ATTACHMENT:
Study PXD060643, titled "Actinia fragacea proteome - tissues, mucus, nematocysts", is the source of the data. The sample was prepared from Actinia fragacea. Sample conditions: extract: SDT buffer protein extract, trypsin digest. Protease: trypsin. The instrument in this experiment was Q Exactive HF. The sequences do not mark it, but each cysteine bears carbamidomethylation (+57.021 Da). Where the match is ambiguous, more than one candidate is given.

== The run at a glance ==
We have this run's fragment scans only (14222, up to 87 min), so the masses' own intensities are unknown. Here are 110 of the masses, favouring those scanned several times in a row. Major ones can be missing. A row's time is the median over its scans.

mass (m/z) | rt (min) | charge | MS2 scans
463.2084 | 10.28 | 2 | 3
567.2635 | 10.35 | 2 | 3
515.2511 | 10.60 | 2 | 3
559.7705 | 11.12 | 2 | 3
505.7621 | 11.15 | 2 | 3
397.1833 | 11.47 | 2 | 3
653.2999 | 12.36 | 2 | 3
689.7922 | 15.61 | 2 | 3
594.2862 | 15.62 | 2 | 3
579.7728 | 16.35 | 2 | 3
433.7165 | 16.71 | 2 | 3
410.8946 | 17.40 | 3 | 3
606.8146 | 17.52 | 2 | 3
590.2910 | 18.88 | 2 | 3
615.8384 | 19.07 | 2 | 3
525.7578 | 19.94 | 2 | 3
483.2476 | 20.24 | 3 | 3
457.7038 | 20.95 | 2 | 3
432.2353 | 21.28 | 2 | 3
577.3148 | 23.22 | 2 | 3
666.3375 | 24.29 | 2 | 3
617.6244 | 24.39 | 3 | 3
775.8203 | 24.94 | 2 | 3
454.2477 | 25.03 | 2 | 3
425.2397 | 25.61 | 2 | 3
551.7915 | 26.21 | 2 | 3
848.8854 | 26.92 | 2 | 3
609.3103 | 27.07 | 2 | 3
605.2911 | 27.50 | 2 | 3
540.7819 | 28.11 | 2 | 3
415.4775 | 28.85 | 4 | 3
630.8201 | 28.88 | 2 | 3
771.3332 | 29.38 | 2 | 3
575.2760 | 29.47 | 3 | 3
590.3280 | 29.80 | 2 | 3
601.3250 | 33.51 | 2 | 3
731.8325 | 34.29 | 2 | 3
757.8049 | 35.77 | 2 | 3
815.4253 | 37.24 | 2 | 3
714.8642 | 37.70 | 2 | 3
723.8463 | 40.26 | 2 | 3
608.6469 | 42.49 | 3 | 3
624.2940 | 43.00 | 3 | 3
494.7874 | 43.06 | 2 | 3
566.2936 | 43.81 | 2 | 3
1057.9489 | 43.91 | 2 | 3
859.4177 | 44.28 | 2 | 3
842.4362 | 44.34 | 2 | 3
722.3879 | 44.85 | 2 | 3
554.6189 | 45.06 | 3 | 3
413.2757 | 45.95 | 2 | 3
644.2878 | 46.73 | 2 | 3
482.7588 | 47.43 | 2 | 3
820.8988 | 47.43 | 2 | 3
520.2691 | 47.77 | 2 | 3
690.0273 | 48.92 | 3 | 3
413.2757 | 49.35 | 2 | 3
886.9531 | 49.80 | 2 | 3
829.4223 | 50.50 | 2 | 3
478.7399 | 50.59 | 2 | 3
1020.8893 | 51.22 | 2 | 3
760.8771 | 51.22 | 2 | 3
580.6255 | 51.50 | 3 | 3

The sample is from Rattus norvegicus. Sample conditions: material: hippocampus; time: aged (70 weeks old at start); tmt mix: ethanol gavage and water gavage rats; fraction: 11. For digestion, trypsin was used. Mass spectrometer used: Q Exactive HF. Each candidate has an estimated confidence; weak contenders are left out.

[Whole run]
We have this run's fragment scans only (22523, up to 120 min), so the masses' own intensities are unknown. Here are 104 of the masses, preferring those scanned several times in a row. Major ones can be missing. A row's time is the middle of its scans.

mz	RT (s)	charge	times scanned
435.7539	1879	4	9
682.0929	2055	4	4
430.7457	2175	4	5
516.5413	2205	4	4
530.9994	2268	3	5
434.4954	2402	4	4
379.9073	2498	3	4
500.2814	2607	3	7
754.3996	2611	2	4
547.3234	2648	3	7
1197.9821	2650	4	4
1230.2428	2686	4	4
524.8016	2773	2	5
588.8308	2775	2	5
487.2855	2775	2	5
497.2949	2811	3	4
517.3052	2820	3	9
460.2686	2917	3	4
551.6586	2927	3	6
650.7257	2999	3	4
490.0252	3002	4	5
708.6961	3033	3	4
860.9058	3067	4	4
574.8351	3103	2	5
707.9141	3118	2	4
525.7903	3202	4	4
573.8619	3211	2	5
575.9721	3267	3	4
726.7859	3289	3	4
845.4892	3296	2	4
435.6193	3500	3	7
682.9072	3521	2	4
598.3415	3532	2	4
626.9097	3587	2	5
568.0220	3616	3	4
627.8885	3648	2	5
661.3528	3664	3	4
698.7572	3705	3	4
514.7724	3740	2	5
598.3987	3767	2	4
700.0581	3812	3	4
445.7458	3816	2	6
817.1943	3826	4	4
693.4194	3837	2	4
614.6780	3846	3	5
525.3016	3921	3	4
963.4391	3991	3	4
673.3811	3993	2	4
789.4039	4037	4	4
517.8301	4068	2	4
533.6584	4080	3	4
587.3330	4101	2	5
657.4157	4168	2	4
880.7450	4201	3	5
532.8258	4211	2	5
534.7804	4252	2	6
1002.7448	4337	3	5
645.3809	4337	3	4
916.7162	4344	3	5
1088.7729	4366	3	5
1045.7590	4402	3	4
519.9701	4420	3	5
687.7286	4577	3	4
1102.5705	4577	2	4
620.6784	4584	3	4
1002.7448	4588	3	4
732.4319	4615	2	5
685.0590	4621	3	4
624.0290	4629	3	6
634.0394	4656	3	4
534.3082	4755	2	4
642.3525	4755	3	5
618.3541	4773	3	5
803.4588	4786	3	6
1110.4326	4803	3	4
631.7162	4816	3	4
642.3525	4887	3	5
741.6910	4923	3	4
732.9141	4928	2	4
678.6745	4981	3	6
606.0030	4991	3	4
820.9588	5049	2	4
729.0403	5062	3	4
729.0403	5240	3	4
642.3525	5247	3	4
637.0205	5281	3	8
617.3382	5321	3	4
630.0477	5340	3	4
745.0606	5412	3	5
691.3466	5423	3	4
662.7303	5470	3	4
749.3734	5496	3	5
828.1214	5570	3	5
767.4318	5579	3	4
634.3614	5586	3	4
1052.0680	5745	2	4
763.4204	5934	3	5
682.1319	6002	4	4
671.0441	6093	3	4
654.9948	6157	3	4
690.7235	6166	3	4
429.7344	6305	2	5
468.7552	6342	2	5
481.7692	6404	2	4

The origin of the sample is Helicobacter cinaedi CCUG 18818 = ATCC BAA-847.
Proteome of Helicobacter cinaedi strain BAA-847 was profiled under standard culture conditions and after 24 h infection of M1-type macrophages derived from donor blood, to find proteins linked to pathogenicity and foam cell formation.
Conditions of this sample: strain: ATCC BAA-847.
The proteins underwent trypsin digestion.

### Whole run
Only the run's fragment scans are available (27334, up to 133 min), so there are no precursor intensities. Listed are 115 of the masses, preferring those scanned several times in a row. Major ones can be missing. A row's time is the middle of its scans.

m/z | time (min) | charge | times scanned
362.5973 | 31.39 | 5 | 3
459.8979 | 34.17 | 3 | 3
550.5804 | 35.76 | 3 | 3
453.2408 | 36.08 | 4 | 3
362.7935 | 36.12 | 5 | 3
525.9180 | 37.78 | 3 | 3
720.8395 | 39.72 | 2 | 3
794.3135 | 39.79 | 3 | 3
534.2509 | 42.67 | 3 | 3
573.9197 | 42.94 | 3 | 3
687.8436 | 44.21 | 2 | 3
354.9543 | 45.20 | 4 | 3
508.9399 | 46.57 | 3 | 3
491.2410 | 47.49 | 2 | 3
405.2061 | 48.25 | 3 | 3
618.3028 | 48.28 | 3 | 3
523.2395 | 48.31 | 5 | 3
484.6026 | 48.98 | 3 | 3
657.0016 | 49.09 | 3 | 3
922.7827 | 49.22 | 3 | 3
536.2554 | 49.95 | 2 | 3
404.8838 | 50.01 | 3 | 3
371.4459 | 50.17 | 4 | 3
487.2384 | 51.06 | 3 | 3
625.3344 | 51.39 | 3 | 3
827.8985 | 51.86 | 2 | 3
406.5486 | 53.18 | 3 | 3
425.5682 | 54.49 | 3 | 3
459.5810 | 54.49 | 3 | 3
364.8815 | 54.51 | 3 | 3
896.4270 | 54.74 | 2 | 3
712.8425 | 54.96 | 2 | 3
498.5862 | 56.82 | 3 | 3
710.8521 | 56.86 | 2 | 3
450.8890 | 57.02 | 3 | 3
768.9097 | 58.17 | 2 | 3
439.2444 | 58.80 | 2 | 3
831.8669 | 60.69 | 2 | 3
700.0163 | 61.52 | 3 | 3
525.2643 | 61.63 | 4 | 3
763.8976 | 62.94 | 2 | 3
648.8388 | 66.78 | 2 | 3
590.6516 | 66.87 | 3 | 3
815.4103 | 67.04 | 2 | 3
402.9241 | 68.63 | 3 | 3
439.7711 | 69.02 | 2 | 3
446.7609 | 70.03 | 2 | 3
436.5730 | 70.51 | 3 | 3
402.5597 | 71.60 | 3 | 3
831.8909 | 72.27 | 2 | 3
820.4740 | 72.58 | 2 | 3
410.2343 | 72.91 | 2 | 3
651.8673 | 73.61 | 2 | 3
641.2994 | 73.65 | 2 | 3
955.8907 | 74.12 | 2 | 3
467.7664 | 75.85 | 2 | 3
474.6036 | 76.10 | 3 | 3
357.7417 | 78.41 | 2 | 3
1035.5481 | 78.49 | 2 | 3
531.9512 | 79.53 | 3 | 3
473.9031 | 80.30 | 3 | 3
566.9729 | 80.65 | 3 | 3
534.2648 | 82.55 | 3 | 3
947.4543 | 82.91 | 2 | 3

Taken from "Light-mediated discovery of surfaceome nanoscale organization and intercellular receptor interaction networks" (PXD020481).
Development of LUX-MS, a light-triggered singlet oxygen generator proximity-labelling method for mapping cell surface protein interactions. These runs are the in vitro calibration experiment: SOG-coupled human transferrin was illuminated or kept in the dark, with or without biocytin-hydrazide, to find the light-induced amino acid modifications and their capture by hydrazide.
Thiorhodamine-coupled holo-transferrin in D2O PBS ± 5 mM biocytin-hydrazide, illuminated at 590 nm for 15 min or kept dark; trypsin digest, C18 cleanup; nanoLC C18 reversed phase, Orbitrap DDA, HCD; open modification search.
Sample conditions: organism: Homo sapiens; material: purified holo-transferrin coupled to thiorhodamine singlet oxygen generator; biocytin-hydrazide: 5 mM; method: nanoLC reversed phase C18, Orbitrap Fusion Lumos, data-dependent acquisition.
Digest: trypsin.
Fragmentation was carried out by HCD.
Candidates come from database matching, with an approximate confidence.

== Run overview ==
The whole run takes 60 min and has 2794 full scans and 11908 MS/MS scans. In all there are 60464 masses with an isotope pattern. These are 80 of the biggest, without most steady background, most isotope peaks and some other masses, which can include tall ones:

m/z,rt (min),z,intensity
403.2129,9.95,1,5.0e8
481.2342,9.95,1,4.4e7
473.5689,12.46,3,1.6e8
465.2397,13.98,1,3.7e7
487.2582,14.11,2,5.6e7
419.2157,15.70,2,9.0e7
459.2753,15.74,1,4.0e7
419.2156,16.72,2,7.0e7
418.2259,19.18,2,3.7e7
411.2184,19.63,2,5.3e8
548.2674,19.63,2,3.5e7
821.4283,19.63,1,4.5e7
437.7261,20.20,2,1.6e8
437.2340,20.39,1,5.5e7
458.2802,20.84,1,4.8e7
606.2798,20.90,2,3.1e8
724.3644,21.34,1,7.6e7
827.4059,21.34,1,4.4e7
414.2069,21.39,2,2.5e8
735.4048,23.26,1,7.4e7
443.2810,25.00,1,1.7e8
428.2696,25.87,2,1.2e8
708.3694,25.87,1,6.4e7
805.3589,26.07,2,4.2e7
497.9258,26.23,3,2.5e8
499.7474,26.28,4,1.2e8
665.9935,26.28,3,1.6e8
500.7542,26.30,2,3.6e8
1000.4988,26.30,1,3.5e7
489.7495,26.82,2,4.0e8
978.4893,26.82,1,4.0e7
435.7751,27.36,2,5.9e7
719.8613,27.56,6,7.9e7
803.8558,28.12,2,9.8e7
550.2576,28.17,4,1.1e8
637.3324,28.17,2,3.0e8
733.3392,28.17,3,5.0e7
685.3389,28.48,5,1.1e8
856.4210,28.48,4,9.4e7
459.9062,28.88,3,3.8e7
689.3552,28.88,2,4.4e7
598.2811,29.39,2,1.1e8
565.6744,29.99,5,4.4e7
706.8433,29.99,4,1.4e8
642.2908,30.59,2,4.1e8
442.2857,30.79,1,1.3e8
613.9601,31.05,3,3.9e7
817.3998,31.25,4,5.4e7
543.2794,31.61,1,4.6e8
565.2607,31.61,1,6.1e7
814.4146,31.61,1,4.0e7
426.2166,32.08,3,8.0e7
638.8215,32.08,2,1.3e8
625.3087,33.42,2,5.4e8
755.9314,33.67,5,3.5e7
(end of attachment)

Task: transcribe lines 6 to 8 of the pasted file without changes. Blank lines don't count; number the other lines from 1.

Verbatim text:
567.2635 | 10.35 | 2 | 3
515.2511 | 10.60 | 2 | 3
559.7705 | 11.12 | 2 | 3